Another point that nudges the equation towards “why aren’t we already doing this?” is the fact that health problems are a significant drag on the economy. This works out in several ways. It might be the fact that the guy making your lunch can’t afford to get treatment for whatever contagious disease he might be tossing into your salad. Or the notion that employers have to, whether required by law or as a draw for employees, frequently offer health care coverage, which is a cost they incur. Or the number of medical bankruptcies. Or the vast number of other costs associated with preventable or treatable disease.

Given the above, recognizing that taxpayers already foot most of the health care bill and changing things simply so that the money is spent more efficiently would not only alleviate one of the biggest concerns for Americans, it would also probably galvanize the economy and productivity in a big way. Fiscally speaking, it seems like a no-brainer, and it appears that Congress is only against it because there are very wealthy donors that profit under the current scheme. Sorry, I’m contractually required by Brett to go there.

More info, if desired, at the Physicians for a National Health Program.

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Affordable Care Act Checkup

Posted: September 12, 2016 by Nazim in ACA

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We’ve covered the cases that went to the Supreme Court, and it’s been a couple of years since it’s been implemented, so it’s time for a checkup on Obamacare. How is it doing?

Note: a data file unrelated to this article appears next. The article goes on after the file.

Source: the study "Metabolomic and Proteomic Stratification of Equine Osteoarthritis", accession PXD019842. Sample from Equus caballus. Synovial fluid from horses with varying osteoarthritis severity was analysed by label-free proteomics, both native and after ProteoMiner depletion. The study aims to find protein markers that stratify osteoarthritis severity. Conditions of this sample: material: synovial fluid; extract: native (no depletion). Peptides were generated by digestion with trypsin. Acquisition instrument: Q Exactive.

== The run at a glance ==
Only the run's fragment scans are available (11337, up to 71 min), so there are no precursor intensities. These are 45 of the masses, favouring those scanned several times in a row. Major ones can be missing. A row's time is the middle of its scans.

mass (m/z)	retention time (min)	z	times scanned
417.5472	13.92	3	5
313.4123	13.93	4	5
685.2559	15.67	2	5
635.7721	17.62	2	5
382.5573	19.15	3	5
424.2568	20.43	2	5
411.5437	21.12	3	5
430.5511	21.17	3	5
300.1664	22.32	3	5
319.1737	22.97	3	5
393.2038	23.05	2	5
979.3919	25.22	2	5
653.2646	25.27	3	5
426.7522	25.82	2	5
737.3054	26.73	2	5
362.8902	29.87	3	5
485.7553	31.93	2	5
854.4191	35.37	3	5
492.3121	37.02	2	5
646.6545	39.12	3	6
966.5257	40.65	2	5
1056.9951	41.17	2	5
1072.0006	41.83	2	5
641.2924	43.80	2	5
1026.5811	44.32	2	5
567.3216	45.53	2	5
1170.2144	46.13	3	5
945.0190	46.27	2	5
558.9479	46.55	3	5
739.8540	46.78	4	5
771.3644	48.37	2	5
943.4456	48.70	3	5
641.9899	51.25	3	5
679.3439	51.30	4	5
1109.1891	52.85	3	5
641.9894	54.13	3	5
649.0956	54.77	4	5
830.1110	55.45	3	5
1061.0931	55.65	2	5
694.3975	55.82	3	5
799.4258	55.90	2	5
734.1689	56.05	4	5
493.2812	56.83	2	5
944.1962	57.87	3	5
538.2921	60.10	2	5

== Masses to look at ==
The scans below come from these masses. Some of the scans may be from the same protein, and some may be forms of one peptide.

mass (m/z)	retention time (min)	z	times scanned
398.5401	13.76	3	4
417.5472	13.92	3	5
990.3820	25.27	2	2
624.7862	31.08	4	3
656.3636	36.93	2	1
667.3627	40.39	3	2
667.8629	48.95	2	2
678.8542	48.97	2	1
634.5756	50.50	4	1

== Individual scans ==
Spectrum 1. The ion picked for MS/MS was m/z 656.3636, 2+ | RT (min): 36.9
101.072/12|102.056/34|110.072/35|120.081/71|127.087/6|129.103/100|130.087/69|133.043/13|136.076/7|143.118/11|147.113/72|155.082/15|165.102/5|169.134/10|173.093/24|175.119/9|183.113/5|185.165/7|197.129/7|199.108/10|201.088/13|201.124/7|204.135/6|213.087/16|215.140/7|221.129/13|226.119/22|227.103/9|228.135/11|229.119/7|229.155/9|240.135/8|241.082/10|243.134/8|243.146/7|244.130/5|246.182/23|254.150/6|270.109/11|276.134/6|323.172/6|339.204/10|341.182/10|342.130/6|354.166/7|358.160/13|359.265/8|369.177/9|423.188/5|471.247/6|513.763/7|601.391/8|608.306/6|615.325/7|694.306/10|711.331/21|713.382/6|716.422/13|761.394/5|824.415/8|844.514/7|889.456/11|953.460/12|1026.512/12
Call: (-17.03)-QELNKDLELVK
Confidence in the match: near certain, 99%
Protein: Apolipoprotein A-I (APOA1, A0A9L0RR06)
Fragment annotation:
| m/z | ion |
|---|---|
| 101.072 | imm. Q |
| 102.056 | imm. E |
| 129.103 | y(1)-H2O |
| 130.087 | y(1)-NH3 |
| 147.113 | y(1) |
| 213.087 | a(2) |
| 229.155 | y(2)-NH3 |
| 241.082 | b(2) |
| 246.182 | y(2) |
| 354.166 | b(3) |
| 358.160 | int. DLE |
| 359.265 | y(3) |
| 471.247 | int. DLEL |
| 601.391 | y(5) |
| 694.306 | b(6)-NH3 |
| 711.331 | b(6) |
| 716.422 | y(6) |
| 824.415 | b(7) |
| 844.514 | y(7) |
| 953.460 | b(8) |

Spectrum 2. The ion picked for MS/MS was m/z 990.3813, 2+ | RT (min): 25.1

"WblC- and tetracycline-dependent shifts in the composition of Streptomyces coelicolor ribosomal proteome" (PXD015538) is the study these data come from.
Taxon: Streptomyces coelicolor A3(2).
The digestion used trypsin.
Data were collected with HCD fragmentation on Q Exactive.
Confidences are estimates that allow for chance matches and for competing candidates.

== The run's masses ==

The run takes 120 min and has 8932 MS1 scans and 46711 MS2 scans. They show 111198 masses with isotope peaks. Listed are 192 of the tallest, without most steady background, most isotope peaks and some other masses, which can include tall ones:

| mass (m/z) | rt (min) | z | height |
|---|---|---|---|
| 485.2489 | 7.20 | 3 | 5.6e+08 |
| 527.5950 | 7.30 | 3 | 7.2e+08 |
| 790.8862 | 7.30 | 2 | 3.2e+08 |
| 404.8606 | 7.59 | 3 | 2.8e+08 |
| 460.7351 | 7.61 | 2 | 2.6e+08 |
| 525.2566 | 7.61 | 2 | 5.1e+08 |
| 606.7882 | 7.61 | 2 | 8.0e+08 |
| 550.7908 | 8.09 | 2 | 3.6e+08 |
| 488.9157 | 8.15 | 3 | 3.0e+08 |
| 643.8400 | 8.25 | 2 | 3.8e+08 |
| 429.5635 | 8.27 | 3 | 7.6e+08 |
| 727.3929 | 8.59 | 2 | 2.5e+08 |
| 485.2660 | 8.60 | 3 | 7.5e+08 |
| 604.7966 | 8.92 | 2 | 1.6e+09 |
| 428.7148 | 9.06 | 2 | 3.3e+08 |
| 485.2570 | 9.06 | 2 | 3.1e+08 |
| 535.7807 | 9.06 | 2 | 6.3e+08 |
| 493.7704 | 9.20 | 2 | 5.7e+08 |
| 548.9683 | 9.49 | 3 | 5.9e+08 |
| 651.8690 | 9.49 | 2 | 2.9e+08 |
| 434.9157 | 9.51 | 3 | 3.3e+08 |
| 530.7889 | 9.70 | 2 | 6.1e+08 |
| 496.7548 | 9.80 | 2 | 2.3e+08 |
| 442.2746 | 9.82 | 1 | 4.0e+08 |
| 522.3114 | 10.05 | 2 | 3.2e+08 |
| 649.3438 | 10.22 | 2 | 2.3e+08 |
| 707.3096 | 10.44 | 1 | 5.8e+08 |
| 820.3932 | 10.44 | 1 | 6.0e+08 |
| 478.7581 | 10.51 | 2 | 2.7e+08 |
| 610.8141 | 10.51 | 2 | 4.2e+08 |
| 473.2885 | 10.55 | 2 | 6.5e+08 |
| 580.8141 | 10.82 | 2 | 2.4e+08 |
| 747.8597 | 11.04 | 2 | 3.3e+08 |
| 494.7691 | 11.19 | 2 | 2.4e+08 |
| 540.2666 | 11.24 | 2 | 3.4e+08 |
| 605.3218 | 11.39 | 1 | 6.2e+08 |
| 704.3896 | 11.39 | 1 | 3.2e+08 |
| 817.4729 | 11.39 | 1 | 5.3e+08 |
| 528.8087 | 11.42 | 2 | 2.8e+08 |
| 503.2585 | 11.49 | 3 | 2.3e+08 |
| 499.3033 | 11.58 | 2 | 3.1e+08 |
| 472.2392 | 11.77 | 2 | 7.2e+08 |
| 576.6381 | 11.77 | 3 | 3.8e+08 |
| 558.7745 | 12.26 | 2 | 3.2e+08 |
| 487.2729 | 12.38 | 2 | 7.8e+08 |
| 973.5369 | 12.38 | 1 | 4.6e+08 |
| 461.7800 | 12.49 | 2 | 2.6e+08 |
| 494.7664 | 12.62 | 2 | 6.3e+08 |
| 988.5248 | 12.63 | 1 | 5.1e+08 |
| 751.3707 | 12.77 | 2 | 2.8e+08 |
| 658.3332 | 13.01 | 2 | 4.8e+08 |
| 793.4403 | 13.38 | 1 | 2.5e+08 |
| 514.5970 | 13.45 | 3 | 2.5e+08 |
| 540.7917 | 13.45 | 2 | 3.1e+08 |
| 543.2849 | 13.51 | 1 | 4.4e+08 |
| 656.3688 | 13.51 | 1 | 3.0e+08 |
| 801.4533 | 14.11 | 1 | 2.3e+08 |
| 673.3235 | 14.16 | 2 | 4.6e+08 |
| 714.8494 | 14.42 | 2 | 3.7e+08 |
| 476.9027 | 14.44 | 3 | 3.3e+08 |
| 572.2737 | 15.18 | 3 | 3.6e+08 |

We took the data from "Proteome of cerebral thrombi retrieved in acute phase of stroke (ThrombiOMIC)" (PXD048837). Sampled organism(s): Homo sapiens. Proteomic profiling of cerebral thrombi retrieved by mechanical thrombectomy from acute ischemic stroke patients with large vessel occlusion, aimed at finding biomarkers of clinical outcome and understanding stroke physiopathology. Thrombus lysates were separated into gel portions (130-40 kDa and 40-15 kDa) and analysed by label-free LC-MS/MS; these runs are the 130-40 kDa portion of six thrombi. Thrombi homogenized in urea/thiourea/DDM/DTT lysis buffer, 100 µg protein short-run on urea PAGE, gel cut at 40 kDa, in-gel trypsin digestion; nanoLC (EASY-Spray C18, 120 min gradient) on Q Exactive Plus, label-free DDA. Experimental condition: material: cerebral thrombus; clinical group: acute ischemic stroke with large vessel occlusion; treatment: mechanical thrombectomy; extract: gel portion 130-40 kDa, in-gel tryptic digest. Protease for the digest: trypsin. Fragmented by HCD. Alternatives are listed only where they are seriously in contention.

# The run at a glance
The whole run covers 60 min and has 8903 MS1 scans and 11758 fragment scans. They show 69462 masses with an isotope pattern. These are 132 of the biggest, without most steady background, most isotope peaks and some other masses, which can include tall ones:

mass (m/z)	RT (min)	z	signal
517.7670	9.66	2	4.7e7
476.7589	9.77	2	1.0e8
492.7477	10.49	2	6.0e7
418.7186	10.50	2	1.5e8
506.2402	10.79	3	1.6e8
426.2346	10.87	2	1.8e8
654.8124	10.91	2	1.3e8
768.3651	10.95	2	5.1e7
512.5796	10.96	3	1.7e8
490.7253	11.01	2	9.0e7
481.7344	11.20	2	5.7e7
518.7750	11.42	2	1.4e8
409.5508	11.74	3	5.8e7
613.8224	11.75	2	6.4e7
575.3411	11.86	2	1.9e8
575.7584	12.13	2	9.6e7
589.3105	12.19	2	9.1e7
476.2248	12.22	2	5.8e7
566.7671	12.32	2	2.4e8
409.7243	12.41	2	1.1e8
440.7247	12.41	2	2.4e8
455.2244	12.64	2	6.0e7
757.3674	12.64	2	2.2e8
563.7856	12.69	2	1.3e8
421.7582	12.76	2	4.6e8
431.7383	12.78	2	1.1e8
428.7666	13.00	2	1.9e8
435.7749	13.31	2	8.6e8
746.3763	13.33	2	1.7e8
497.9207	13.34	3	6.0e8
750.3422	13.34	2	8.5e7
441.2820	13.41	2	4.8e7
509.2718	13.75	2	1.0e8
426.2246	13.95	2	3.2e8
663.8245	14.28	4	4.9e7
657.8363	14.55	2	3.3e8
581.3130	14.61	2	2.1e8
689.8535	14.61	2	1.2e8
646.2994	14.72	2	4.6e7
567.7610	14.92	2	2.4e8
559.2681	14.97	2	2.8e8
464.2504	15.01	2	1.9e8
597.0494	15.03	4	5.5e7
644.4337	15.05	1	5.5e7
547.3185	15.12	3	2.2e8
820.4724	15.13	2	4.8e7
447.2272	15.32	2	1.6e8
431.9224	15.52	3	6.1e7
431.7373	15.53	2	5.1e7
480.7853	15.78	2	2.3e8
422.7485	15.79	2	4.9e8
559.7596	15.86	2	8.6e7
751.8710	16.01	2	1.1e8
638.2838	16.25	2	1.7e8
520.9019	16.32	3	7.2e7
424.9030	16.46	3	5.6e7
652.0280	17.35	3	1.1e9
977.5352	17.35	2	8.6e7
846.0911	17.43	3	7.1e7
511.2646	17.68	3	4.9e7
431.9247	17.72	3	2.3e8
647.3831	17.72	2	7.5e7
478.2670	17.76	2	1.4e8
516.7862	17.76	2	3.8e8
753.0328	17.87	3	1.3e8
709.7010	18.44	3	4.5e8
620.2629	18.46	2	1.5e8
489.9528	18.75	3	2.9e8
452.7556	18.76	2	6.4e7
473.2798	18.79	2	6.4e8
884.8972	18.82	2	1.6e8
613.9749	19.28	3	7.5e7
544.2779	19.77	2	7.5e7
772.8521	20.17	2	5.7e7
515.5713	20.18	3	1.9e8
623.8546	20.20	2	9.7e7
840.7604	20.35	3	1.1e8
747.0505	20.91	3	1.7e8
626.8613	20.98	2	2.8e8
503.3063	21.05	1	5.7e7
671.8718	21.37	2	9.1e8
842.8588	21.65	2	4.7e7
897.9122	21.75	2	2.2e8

Despite the initial hiccups with the website, the coverage marketplace or exchange seems to be working: we’ve seen large drops in both the number of uninsured and the uninsured as a proportion of population.  However, a lot of insurance rates have certainly gone up. The notion that “if you like your current plan, you can keep it” has proven to be false for a large number of people.  Health care insurance premium rates, have recently gone up dramatically, even though the average did not change much when the reform was initially implemented. It’s hard to compare this rate to that in a parallel universe in which Obamacare was not implemented. Historically, rates have gone up pretty steadily and at a rate higher than inflation, so, these rate increases might also happen in that parallel universe.

The Affordable Care Act (which is the official name for Obamacare) also smoothed a lot of regulatory wrinkles and closed a lot of coverage loopholes, such as exclusion of coverage for pre-existing  conditions or the Medicaid part D prescription drug “donut hole” coverage gap. However, annual wellness checkups are free, even though they don’t always end up that way.

Perhaps the biggest question is whether Obamacare has reduced the number of bankruptcies due to medical debt. Well, this is a complicated question to ask. Money is a fungible form of payment, which is to say that if I owe you and two other people $30 each, and I only have $50 to pay all my debts, none of the debts are individually unaffordable, but the combination of my debt is unaffordable in the aggregate. So, if one of those debts is to a medical provider, it’s disputable whether I can say that my ensuing bankruptcy was due to the medical debt. And this is the most common scenario. However, medical-related bankruptcies continue to be a problem, even though they have gone down significantly in Massachusetts, which implemented Romneycare in 2006, after which Obamacare was modeled. On the other hand, Massachusetts has a pretty comprehensive array healthcare safety nets, which the nation as a whole lacks, and the rate of underinsured (folks with lower overall coverage or higher deductibles) has been going up, probably due to increased premiums, which may explain why the rate of medical bankruptcies of insured has is far from dropping.